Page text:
Friday, June 28, 2013

More on Parental Consent for Contracts

Dear Rich: In yesterday's blog, you mentioned that a parent's consent should be obtained when contracting with minors. What's the effect of a parent signing the agreement with the statement that you note? Do you think the parent's signature cuts off the minor's right to void the license agreement while still a minor? As a general rule, a minor can void an agreement signed while under the age of consent (18 in most states) prior to reaching the age of consent. If a parent or guardian co-signs an agreement with a minor, the parent is obligated to fulfill the contractual obligation (if possible) or compensate for the damages caused by the termination of the contract. For that reason, assignments by a minor typically include parental consents such as this one for magazine submissions, or this one used for student entries in a contest. We caveat this by saying we have not found any cases where a minor sought to void a copyright assignment or copyright license that was co-signed by a parent or guardian ... so we can't guarantee that a parental consent on a license will be enforced. However, by analogy, patent law does not require consent by a minor's legal representative for oaths or declarations.
Contracts that can't be voided. In some states -- for example, California and New York, certain contracts with minors (and with a parental consent) can be approved by a court thereby making it relatively bullet proof from attack by a minor. And although we didn't get into the details in our previous post, certain contracts -- whether or not a parent co-signs -- cannot be disaffirmed by a minor if they are for payment of taxes, banking agreements, military obligations, or necessities. (Also parental consents releasing a minor from injuries -- for example, a release at a ski resort -- may not always be binding on a minor.)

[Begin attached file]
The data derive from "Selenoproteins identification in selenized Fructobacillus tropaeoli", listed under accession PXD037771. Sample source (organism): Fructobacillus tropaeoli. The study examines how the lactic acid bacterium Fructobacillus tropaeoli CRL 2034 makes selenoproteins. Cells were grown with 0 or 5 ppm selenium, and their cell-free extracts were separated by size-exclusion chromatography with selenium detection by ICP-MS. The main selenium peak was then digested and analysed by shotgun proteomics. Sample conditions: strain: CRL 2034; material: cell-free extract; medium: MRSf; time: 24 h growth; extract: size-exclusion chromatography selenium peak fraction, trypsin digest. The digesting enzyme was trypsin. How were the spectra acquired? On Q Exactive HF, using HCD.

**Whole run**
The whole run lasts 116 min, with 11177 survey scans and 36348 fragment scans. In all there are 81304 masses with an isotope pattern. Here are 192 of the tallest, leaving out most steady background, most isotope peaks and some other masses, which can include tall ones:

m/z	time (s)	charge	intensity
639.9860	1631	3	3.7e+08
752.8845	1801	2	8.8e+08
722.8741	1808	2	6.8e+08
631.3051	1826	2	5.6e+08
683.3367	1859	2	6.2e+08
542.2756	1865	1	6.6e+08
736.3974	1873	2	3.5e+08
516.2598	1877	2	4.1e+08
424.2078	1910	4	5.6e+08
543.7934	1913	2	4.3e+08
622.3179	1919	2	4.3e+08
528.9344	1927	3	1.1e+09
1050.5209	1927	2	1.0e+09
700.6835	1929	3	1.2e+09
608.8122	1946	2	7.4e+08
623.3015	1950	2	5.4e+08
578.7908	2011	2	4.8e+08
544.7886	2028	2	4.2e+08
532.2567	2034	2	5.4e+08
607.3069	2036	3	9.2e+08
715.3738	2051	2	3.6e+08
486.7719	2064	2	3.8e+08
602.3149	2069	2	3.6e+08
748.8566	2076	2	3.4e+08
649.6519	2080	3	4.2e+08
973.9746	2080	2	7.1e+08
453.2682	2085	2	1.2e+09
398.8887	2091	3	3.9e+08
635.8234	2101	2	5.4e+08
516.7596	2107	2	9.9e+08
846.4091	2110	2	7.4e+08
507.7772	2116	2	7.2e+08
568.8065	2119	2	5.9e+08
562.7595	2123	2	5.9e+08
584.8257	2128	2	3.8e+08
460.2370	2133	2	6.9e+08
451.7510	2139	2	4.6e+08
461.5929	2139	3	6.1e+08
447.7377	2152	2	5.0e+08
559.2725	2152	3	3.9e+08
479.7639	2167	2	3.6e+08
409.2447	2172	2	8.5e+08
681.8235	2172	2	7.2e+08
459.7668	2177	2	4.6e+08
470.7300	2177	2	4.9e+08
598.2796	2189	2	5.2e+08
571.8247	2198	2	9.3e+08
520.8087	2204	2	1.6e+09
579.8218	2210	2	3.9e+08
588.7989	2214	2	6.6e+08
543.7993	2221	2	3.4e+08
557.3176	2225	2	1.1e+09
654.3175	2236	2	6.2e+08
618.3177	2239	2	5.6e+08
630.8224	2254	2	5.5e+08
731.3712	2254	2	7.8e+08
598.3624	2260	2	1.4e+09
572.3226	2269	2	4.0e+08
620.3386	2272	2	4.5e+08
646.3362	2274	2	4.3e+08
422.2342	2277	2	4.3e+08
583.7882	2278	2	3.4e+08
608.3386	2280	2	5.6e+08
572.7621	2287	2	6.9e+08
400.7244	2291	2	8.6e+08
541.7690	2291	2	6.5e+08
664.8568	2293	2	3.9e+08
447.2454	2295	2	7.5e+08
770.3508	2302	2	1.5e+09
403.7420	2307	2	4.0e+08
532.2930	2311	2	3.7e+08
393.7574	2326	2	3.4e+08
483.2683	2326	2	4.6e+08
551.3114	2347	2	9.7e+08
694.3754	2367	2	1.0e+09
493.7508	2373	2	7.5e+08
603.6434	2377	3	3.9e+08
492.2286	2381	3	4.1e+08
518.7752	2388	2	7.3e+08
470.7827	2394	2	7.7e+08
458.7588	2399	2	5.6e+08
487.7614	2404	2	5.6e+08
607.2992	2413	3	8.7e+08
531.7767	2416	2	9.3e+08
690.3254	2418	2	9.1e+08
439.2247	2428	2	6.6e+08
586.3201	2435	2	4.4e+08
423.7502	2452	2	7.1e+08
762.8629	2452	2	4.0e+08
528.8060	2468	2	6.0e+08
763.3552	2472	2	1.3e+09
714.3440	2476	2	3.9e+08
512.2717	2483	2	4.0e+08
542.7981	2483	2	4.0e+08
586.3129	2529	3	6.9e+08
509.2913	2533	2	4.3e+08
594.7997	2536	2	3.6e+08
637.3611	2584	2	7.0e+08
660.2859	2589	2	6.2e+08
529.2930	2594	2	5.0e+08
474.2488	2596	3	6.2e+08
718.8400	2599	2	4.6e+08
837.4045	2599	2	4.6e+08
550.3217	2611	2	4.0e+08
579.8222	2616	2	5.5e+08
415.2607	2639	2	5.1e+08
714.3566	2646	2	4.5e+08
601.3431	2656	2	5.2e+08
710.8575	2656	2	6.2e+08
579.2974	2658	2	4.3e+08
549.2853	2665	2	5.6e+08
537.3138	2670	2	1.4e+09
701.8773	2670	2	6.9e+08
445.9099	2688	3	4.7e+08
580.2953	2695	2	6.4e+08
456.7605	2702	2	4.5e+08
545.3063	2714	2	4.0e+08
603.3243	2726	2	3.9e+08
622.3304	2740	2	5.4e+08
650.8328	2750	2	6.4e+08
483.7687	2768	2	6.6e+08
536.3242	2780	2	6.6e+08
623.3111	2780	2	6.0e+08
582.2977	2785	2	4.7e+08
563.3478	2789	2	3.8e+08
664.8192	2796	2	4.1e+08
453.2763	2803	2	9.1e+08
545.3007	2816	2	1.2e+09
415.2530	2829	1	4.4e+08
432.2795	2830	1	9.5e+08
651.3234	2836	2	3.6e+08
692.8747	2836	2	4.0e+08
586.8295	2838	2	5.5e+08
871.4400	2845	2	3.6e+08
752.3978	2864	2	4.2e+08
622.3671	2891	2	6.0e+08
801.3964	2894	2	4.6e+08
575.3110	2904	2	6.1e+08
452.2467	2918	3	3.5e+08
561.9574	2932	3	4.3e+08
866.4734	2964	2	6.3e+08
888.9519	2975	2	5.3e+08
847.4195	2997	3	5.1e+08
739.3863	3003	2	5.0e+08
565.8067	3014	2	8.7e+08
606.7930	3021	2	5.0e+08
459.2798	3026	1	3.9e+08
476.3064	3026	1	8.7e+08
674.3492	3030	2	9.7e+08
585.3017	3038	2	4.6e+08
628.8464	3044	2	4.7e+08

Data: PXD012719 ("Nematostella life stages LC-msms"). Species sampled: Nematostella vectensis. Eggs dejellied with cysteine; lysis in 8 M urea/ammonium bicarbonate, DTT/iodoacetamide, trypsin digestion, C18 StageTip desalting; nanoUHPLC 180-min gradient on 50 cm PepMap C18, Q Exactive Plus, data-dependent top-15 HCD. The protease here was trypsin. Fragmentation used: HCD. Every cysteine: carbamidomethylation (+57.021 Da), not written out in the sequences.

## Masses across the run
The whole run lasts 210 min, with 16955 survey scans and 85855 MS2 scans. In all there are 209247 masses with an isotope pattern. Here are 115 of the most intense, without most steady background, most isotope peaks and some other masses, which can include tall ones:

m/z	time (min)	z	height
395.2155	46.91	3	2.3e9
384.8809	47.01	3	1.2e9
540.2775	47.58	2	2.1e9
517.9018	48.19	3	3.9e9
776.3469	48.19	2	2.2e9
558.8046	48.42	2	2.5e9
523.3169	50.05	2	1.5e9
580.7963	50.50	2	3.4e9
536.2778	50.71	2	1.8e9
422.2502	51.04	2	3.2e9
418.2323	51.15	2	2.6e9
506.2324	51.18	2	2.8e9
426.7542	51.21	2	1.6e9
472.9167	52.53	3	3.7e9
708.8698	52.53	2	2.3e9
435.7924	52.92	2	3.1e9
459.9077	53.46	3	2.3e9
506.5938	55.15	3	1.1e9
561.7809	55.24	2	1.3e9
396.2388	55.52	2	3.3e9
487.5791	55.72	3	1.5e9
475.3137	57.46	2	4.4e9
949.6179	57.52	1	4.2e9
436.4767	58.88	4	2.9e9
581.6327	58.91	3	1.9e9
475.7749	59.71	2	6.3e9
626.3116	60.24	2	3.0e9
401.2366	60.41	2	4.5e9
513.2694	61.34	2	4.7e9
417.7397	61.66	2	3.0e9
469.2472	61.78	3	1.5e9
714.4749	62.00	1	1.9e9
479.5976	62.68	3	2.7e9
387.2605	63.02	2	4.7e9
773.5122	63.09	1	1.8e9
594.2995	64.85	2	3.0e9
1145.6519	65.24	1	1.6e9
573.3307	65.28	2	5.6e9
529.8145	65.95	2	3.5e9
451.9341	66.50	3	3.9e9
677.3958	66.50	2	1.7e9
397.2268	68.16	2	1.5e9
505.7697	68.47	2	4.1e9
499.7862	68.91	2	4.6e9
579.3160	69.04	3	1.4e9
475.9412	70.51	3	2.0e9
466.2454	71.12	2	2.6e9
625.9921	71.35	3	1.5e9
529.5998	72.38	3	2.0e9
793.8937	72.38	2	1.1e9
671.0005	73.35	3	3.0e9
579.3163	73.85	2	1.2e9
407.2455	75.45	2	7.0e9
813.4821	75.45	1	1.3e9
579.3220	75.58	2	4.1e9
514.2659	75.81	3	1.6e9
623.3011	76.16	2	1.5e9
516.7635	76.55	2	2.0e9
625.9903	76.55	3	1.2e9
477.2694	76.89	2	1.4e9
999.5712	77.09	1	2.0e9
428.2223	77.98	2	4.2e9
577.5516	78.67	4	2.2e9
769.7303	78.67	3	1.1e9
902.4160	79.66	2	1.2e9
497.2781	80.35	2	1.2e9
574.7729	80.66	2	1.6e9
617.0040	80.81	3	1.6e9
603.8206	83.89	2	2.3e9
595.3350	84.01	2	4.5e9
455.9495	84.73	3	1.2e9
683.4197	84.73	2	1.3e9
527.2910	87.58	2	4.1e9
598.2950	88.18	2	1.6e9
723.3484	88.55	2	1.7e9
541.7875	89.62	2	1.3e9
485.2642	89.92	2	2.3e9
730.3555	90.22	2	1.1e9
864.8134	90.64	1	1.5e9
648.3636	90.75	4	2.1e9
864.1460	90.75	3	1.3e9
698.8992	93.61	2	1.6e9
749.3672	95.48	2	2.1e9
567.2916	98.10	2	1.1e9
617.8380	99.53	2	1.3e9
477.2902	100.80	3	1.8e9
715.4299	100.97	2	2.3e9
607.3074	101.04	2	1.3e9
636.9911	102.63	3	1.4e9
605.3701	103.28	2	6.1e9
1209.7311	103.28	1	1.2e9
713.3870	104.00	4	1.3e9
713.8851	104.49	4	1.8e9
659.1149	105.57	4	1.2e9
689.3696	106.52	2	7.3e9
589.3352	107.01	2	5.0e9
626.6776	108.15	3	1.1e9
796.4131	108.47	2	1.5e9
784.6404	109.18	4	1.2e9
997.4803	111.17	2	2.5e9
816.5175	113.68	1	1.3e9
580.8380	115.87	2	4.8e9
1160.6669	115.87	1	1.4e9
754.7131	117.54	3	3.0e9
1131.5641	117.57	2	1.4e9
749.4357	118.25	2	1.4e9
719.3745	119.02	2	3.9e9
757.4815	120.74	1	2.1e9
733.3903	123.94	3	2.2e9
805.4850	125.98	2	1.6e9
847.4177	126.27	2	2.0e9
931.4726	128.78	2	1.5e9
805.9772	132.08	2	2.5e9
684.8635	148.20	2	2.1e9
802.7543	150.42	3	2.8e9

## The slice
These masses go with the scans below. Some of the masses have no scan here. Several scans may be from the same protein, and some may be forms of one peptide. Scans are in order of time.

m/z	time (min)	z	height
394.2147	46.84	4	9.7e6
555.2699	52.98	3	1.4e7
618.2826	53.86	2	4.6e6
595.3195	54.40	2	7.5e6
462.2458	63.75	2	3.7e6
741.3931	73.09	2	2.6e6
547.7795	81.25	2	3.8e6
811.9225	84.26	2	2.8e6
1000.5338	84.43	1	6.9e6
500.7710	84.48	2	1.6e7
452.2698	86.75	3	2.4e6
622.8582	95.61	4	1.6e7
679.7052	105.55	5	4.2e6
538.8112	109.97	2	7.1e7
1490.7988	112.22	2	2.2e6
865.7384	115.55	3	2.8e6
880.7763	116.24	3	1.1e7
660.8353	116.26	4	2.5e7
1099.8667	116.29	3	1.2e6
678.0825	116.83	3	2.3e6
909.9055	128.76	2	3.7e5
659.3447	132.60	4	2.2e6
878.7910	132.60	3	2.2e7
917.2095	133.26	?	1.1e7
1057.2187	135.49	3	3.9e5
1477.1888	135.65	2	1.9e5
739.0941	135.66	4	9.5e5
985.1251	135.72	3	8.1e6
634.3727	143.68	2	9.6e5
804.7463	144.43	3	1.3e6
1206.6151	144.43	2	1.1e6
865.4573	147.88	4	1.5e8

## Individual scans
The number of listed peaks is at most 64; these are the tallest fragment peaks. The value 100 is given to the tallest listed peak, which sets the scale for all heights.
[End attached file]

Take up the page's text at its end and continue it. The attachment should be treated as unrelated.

4 comments:

  1. Actually, a parent's mere consent wouldn't bind the parent to perform the contract. That would take a Guarantee, wouldn't it?

    Also, in a personal services contract, such as an actor deal, the parent couldn't actually perform anyway, so even a guarantee is ineffective.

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  2. Yes, we don't see how a parent's co-signing of a personal services contract could guarantee performance; we imagine that's why ratification by the court is available in some states.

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  3. Rich, you're dead wrong regarding parental guarentees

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    1. thanks for your comments ... please enlighten us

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